The Uncuts: 2021 Political Awards (Part III)

01/01/2022, 09:46:19 AM

Political Bravery Award: The women who stood up for Gender Critical beliefs

2021 may well go down as the year that it became impossible to ignore the clash between the ongoing campaign for transgender people to be able to self-identify themselves as the opposite sex, and the women’s and children’s rights on which this campaign impinges.

It was also the year when the BBC finally realised Stonewall, at the centre of this campaign in the UK, was a political lobbyist rather than a neutral service provider. And so, it finally left its Stonewall Diversity Champions scheme only after a piece of brilliant radio journalisism by the BBC’s very own Stephen Nolan and David Thompson. It was the two Ulstermen’s ten-part series which methodically exposed the sharp practice that Stonewall had been pulling off for years, with hundreds of companies: assess them for “diversity”, and then sell their services to those same companies to fill the gaps identified. Conflict of interests? Us?

But perhaps most importantly, the “cancellation” of figures who challenge the Stonewall-driven conventional wisdom – that men should be able to get access to women’s spaces by dint of simply saying that they identify as one – continues apace. It continues even to the point of apparently being official Labour policy, much to the dismay of many of its members and voters. Partly for this reason – with a few noble exceptions – it has mostly fallen to non-politicians to take a political stand on this.

Now this year, as for the last several years, J K Rowling – in the face of a furious backlash from the entertainment and literary industries – has been in the news for periodic, uncompromising tweets and articles on women’s rights. To a large extent, she has acted as not just a British but a global figurehead for the many, many women who refuse to be told to pipe down on this issue.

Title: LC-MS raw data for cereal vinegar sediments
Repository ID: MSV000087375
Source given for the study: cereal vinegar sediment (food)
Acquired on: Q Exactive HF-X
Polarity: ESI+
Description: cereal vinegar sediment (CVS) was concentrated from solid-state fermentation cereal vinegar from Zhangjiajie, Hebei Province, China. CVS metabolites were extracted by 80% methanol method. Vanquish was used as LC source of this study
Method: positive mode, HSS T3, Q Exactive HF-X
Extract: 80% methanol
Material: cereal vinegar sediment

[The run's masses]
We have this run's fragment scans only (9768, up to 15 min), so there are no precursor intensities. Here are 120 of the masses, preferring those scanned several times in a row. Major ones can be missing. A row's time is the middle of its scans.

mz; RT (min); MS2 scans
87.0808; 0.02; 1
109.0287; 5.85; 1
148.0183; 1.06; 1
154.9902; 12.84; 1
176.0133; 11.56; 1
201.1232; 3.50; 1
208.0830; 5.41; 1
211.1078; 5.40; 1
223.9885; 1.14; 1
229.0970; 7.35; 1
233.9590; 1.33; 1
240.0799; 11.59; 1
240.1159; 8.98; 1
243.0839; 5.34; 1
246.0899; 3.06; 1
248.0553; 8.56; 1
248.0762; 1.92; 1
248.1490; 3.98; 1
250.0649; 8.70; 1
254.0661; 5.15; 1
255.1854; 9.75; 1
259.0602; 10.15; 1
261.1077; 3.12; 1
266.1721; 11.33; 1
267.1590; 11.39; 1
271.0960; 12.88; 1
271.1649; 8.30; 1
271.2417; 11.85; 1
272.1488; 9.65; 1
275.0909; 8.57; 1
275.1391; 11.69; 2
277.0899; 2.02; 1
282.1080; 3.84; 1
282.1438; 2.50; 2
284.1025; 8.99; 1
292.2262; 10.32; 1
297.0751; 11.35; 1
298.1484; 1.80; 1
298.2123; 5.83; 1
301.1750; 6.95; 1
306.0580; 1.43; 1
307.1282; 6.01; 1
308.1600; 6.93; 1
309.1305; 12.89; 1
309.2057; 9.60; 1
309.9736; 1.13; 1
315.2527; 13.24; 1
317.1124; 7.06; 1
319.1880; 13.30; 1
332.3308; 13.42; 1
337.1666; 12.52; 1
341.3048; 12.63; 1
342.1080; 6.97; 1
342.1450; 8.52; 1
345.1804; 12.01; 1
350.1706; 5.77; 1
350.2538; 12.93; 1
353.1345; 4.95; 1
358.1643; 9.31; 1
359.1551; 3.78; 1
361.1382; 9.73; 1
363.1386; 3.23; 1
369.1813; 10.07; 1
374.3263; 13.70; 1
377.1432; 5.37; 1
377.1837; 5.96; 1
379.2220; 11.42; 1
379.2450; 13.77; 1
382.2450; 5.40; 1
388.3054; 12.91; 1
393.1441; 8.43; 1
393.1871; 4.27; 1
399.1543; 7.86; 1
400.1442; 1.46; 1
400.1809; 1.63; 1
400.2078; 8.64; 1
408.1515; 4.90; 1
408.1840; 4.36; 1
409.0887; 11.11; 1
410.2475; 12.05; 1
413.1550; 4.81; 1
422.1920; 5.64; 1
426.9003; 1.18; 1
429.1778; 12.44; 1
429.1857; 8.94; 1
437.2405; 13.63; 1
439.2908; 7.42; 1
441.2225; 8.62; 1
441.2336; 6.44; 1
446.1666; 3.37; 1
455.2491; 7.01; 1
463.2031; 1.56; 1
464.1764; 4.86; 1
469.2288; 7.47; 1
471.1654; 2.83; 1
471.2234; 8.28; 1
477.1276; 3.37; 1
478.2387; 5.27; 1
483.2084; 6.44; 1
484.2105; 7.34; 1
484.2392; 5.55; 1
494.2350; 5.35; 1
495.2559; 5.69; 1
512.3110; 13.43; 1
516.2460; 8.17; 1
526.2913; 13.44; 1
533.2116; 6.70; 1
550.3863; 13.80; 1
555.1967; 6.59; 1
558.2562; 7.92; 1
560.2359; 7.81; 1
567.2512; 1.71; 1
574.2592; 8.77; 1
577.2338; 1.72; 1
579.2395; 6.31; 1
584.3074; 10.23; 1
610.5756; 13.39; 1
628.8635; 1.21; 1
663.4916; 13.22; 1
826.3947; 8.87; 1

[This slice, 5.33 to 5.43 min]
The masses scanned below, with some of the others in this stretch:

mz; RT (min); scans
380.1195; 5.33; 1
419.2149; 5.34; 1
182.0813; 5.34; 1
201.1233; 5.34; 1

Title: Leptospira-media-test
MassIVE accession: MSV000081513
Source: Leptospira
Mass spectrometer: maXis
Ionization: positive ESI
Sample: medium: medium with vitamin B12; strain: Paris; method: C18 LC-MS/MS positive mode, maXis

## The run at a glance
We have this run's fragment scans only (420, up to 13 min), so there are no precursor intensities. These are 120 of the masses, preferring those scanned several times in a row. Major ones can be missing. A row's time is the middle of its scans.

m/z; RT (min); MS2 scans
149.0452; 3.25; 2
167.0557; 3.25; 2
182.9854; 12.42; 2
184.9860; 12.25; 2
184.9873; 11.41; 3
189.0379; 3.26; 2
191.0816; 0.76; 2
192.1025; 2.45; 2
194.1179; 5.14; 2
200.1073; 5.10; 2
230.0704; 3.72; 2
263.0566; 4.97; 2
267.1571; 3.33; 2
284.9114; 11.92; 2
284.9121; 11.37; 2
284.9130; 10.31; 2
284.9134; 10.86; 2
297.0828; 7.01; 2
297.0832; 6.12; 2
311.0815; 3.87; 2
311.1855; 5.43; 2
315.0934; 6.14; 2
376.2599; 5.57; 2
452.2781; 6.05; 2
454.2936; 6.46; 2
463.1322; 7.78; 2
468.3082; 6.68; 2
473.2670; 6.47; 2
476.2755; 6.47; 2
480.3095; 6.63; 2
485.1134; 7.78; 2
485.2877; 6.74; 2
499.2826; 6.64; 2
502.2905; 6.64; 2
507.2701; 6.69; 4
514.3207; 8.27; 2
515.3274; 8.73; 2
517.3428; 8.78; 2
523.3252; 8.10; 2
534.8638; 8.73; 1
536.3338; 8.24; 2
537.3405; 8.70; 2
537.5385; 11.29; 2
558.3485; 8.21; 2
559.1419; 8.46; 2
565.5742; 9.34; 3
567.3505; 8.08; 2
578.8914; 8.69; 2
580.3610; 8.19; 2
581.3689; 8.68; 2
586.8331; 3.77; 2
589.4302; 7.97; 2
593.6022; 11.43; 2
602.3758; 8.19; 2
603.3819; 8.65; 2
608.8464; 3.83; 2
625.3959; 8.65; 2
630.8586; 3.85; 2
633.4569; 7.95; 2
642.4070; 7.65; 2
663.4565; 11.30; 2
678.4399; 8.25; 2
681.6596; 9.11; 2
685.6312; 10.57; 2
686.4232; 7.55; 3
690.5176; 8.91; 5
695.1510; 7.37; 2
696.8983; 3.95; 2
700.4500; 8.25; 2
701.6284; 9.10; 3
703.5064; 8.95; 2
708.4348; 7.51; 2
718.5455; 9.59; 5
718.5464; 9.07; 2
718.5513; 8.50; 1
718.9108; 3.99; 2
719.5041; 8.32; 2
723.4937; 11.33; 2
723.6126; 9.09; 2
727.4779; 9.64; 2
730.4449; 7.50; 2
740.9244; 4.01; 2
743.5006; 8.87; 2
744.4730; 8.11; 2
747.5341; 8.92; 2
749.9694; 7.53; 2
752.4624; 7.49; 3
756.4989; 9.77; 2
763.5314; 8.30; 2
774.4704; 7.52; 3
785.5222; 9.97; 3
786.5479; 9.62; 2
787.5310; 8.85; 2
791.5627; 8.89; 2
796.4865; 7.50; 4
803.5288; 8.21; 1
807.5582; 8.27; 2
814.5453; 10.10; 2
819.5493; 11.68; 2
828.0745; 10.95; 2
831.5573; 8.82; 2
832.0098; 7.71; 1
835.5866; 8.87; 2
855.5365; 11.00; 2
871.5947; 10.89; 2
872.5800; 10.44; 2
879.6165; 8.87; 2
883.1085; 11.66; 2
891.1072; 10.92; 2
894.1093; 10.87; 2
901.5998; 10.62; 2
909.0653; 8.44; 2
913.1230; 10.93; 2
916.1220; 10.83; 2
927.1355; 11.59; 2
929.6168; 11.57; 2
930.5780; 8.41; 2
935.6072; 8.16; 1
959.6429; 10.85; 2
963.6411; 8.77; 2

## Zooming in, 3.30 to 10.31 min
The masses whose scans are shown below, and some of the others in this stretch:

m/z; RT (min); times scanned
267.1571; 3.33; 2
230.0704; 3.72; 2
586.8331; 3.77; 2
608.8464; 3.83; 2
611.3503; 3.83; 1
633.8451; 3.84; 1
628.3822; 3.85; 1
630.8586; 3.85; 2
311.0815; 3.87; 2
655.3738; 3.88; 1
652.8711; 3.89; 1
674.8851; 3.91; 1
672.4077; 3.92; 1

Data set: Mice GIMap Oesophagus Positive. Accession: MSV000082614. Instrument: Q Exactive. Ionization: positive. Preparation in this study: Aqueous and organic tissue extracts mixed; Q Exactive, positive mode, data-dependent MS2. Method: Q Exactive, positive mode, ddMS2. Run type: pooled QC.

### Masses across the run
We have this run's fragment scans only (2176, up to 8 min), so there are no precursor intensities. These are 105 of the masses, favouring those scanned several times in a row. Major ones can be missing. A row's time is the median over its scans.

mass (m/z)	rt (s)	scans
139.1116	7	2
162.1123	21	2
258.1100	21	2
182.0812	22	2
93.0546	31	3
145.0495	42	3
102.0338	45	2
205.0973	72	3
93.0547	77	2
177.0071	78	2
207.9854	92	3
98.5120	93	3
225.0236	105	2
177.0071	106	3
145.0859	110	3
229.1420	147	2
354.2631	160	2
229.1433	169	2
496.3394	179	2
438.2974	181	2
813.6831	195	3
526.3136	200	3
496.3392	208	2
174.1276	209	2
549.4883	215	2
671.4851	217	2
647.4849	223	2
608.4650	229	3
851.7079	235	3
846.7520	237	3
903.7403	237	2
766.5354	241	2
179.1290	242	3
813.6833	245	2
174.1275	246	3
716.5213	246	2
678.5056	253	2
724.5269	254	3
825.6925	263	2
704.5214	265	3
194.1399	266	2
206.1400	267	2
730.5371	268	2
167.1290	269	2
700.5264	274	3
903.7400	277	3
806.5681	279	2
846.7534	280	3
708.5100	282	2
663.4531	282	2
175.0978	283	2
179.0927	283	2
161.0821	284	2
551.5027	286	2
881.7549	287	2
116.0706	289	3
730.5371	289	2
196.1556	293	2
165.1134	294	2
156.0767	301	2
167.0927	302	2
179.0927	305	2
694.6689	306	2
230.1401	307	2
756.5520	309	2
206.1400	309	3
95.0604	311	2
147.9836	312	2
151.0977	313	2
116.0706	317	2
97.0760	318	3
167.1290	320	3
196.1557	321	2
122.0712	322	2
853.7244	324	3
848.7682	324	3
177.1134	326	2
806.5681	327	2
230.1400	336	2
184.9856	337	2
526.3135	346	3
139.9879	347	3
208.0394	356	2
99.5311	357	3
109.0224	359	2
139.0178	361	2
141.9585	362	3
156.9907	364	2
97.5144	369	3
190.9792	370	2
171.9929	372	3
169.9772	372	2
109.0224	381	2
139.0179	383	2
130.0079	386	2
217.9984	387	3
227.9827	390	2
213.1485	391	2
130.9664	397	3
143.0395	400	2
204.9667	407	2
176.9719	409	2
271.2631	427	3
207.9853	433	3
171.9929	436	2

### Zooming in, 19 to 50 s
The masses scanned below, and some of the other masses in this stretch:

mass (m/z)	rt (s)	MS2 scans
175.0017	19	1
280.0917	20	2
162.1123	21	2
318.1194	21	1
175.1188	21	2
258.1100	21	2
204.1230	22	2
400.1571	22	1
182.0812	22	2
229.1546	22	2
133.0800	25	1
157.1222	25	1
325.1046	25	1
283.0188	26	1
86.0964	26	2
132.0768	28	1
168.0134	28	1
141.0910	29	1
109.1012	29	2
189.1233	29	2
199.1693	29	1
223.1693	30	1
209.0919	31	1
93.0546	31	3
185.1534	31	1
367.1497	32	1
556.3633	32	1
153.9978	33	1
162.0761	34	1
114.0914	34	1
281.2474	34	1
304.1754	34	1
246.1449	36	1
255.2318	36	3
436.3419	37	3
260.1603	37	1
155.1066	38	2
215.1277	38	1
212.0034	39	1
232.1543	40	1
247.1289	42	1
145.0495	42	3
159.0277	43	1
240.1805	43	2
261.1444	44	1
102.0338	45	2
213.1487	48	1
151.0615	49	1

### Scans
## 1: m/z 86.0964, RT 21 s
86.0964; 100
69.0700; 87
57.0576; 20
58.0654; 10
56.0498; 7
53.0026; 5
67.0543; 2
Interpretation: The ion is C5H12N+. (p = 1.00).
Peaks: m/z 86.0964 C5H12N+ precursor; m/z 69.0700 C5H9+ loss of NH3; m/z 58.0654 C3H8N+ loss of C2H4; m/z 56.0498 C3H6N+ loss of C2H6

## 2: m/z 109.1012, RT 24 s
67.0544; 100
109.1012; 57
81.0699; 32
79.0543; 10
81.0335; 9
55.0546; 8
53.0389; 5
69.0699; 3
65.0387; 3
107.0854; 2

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The Uncuts: 2021 Political Awards (Part II)

31/12/2021, 07:11:04 PM

Culture War Winners: The England football team

England might have been denied the European Championship, but by the time the final Italian penalty went in, they had won arguably a more significant prize: victors in the battle of bended knee, the England football team effectively ended the main phase of the UK’s culture wars.

Priti Patel, Boris Johnson, various Tory MPs and right-wing commentators had bloviated about “gesture politics” and the Marxist connotations of taking the knee in the run-up to the European Championships. It was the high season of the Johnson premiership and the prevailing narrative was of an extraordinary leader who had used Brexit and cultural values to remake politics in the UK. The attack, like over Brexit, was on the values of the left for being unpatriotic, un-British and in direct opposition to the mainstream view of the country.

At the start, few in politics expected a team of pampered millionaires prone to serial under-performance when it mattered most, to win the argument. But the England team stood, and knelt, together. And most importantly, they won football matches.

This might have turned out very differently had they been dumped out of the tournament in the group stage. But they weren’t, they made it all the way to the final, capturing the imagination of England en route.

Suddenly, a new cast of characters were the ones who were unpatriotic for attacking the national football team. Tory MPs like Lee Anderson, who boycotted England matches because they took the knee, were made to look like fools. Drowned in the hope and adulation of a nation that backed their football team. The polls moved conclusively with the majority for those supporting the knee rising from +13% to +24%.

Unsurprisingly, since then, there has been very little from the Government or its outriders attempting to open new fronts in the culture wars. Their defeat was conclusive and has marked a shift in the battleground of politics. To appropriate the Sun’s headline after the 1992 general election, “It was England wot won it”

Own Goal of the Year: Owen Paterson (more…)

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The Uncuts: 2021 Political Awards (Part I)

31/12/2021, 09:50:22 AM

Political Comeback Of The Year: Keir Starmer